12 Giugno 2014

Lo studioso Rifat Balì illustra il fenomeno dell’antisemitismo nella Turchia contemporanea


The Times of Israel – www.timesofisrael.com


Elhanan Miller

In Erdogan’s Turkey, Jews uncomfortable but unthreatened

Like crypto-Jews, no one in Turkey can profess Zionism in the open, says Istanbul-based researcher

ISTANBUL — Turkish citizens woke up on May 20 to discover that the Soma disaster, in which 301 miners were killed in the worst coalmine accident in the country’s history, had a Jewish angle

A front-page headline in the Islamist daily Yeni Akit announced that the mine owner’s son-in-law was Jewish, finding in this fact an explanation of why Prime Minister Recep Tayyip Erdogan, rather than the mine owner, was taking foreign media heat for the disaster. Erdogan, for his part, was reportedly caught on tape four days earlier calling an angry demonstrator “Israeli spawn,” though many in the country question that version.

Turkey’s public atmosphere is far from favorable for the Jews these days. A recent anti-Semitism survey carried out by the Anti-Defamation League found that 69 percent of Turks harbor anti-Semitic beliefs, significantly higher than the Western European and Eastern European averages (24% and 34% respectively) and only slightly lower than the Middle Eastern average of 74 percent.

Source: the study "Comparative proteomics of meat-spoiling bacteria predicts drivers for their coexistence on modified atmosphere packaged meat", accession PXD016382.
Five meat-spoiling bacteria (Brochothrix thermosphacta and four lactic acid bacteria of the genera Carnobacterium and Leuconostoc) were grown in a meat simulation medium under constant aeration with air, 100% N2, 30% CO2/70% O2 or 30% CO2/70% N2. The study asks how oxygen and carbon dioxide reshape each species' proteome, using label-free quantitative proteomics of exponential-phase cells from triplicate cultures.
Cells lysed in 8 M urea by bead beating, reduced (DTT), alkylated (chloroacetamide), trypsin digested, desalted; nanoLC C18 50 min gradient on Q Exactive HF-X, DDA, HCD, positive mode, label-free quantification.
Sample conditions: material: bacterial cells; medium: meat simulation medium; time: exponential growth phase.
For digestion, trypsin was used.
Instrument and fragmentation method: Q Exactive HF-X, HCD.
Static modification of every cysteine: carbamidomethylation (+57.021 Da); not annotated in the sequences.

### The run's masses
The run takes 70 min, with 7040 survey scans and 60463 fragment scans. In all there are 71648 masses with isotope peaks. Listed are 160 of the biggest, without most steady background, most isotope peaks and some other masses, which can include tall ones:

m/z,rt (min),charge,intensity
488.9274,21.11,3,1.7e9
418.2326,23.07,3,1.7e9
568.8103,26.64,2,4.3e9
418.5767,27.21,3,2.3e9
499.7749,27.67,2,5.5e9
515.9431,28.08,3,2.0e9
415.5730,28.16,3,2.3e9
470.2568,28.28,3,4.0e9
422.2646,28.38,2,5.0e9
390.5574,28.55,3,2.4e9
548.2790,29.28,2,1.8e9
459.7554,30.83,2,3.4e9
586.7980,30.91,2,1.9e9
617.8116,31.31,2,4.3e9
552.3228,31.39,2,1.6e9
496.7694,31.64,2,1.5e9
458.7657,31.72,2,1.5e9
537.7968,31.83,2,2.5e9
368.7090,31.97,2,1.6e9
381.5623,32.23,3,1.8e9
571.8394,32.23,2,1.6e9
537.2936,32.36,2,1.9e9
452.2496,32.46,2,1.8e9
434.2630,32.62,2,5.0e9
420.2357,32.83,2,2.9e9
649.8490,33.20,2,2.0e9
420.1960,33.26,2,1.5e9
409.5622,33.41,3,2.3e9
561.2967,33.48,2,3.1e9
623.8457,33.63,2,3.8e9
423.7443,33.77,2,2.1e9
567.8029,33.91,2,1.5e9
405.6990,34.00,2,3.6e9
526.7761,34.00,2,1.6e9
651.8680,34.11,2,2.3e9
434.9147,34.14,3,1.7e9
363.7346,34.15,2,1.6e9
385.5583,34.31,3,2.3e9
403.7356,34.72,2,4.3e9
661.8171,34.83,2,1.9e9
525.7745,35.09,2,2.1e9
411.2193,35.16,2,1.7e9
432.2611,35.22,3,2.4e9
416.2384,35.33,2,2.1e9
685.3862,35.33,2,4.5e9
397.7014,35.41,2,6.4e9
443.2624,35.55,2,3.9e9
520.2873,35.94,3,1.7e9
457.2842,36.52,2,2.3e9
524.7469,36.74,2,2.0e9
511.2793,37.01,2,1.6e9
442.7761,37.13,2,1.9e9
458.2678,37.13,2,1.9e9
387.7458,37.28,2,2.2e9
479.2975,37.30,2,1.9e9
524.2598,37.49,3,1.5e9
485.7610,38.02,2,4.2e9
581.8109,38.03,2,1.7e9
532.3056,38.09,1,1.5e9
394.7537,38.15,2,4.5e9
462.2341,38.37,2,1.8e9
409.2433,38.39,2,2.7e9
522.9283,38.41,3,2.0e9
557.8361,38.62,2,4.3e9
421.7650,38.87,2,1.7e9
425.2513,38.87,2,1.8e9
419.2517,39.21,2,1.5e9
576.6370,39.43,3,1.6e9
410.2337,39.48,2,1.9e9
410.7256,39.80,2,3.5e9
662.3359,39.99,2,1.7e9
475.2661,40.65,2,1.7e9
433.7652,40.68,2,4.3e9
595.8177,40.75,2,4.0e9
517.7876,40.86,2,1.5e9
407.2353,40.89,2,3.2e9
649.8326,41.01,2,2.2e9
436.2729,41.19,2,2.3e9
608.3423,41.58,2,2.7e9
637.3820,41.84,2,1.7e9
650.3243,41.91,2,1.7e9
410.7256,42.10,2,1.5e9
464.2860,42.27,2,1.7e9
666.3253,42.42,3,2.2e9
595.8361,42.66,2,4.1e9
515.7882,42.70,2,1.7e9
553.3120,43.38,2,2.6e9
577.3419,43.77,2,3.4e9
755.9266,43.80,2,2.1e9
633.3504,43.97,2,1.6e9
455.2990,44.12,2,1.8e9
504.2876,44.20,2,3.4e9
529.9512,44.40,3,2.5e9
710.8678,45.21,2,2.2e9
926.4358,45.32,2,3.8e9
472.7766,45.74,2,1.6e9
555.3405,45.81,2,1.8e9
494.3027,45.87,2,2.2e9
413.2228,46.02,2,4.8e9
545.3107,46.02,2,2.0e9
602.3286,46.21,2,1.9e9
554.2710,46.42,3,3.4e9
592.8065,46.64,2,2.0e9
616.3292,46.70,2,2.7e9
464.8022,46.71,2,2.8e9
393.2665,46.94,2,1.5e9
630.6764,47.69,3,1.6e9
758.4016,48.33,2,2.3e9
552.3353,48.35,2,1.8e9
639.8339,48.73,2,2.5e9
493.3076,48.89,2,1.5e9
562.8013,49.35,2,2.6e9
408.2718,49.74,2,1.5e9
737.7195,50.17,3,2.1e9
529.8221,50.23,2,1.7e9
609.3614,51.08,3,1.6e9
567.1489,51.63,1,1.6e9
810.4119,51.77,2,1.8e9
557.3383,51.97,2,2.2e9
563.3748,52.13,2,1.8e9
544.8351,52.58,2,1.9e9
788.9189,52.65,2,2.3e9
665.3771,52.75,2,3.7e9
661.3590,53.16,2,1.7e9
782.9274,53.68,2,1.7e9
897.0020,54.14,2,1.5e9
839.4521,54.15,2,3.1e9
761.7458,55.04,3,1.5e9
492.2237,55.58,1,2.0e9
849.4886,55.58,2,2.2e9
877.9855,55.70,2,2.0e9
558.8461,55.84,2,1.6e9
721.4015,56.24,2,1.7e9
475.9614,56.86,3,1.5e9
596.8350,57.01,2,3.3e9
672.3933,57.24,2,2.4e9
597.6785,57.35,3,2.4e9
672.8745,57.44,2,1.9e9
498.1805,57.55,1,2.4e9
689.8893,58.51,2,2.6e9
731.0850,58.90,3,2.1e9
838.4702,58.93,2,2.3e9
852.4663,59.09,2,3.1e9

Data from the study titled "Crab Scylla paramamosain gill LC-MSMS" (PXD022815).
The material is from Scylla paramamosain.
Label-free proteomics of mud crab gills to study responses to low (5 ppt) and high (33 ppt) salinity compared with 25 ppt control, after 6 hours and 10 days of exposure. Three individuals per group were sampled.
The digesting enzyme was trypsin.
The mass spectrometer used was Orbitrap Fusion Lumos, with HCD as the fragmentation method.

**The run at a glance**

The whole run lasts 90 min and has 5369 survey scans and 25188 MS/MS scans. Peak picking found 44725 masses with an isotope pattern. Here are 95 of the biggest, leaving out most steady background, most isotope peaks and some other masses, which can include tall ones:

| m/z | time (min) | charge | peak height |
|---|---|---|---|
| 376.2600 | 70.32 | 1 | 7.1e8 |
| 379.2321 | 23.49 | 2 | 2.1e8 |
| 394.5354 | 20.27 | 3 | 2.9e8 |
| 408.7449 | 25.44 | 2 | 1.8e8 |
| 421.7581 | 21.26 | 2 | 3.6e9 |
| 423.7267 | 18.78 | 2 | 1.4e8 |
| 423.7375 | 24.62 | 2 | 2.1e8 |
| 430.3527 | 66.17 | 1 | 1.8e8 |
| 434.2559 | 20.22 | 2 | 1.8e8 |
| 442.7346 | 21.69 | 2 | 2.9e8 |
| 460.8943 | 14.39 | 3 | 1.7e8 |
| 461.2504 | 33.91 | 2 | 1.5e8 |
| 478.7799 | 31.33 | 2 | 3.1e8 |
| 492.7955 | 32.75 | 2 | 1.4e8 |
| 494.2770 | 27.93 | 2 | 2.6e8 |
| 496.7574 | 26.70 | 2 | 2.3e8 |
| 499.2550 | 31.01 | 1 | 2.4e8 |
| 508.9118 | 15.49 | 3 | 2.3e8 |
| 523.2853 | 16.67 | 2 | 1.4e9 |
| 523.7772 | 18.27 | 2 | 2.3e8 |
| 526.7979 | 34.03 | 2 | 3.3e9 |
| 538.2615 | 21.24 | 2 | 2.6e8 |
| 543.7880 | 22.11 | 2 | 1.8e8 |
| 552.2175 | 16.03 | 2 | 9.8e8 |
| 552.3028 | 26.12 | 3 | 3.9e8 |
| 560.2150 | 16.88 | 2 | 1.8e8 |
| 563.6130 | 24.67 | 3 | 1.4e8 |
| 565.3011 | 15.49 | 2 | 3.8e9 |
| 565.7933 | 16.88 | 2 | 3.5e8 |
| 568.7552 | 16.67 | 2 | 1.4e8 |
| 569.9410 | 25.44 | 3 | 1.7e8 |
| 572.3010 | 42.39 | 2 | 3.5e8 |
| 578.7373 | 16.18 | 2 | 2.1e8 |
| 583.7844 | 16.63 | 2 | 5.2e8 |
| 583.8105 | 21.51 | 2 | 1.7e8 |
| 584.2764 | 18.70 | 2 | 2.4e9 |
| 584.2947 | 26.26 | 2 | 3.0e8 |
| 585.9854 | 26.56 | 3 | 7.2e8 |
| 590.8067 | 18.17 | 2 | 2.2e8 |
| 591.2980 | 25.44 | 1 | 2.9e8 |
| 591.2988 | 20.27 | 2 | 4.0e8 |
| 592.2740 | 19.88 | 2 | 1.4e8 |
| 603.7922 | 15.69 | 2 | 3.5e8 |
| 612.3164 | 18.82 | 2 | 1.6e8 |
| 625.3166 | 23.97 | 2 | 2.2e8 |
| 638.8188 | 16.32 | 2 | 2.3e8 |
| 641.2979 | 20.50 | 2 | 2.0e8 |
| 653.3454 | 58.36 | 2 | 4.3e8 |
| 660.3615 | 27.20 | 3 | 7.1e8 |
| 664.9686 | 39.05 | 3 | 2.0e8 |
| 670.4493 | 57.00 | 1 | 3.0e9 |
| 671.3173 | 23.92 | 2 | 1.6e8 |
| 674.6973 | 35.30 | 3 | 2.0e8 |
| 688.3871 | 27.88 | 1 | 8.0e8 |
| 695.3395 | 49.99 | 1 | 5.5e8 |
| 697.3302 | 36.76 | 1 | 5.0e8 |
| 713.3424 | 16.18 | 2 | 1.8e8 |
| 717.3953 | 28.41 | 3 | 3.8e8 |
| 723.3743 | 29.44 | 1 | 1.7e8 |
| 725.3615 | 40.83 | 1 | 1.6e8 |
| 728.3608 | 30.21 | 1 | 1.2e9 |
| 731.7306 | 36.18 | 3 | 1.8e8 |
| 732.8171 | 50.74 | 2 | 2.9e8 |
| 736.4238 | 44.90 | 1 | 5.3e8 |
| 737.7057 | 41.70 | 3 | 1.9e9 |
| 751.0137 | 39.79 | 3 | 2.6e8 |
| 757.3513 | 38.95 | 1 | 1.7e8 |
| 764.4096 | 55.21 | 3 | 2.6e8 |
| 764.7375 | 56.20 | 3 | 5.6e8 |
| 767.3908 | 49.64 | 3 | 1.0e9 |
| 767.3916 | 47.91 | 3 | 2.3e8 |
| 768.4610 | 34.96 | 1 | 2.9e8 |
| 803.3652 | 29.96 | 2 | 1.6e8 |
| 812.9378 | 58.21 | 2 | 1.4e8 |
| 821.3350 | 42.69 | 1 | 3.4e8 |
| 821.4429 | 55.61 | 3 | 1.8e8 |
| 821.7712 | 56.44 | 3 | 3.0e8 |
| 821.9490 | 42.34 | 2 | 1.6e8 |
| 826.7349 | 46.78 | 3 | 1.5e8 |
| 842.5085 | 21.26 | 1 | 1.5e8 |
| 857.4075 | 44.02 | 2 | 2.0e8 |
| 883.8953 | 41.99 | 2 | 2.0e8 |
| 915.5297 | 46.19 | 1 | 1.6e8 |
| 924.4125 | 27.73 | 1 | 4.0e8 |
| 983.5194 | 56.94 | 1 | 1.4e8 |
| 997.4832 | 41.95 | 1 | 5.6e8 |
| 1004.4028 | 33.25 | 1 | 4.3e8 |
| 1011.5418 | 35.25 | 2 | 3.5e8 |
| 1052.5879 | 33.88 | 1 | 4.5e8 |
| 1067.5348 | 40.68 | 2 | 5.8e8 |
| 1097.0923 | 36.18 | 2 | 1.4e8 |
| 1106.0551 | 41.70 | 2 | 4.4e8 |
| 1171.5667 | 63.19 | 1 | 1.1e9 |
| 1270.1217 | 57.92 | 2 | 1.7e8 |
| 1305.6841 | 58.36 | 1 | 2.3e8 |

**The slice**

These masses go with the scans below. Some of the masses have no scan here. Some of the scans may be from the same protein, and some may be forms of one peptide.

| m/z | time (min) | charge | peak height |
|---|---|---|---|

Though Jews trace their presence in Turkey to the destruction of the SecondTemple in 70 CE, they have never managed to become accepted as full citizens, said Rifat Bali, who studies minorities in Turkey and has published numerous books on the country’s Jewish community.

“Turkey is secular on paper, but was never secular,” Bali told The Times of Israel from his office in the Libra publishing house in central Istanbul. “Regardless of whether people are Kemalist [followers of modern Turkey’s secular founder Mustafa Kemal Atatürk] or Islamist, a non-Muslim was always perceived as a non-Muslim, not as a Turkish citizen.”

Kemal’s social engineering project, which since the mid-1920s tried to turn the subjects of the defunct Ottoman empire into equal Turkish citizens, has failed, Bali said.

“You cannot expect society to transform within 20 years,” he added. “It takes a few centuries.”

Violence has rarely struck Turkey’s Jewish community of 15,000, but when it has the outcome has been bloody and tragic. In September 1986, a terrorist belonging to the Palestinian Abu Nidal movement opened fire at worshipers at the Neve Shalom synagogue in Istanbul’s Galata neighborhood, killing 22. In November 2003, four truck bombs went off across Istanbul, leaving 57 dead and 700 injured. Two of the bombs targeted the synagogues of Neve Shalom and Bet Israel.

Today, visitors to Bet Israel must send their passports to the community days in advance in order to gain access to Friday night services. Worshipers pass through a metal detector in a sealed room before entering the sanctuary. After prayers, the Jews cram back into the passageway where a metal door locks behind them before the exit door is opened, as they deposit their shiny white skullcaps in a wicker basket.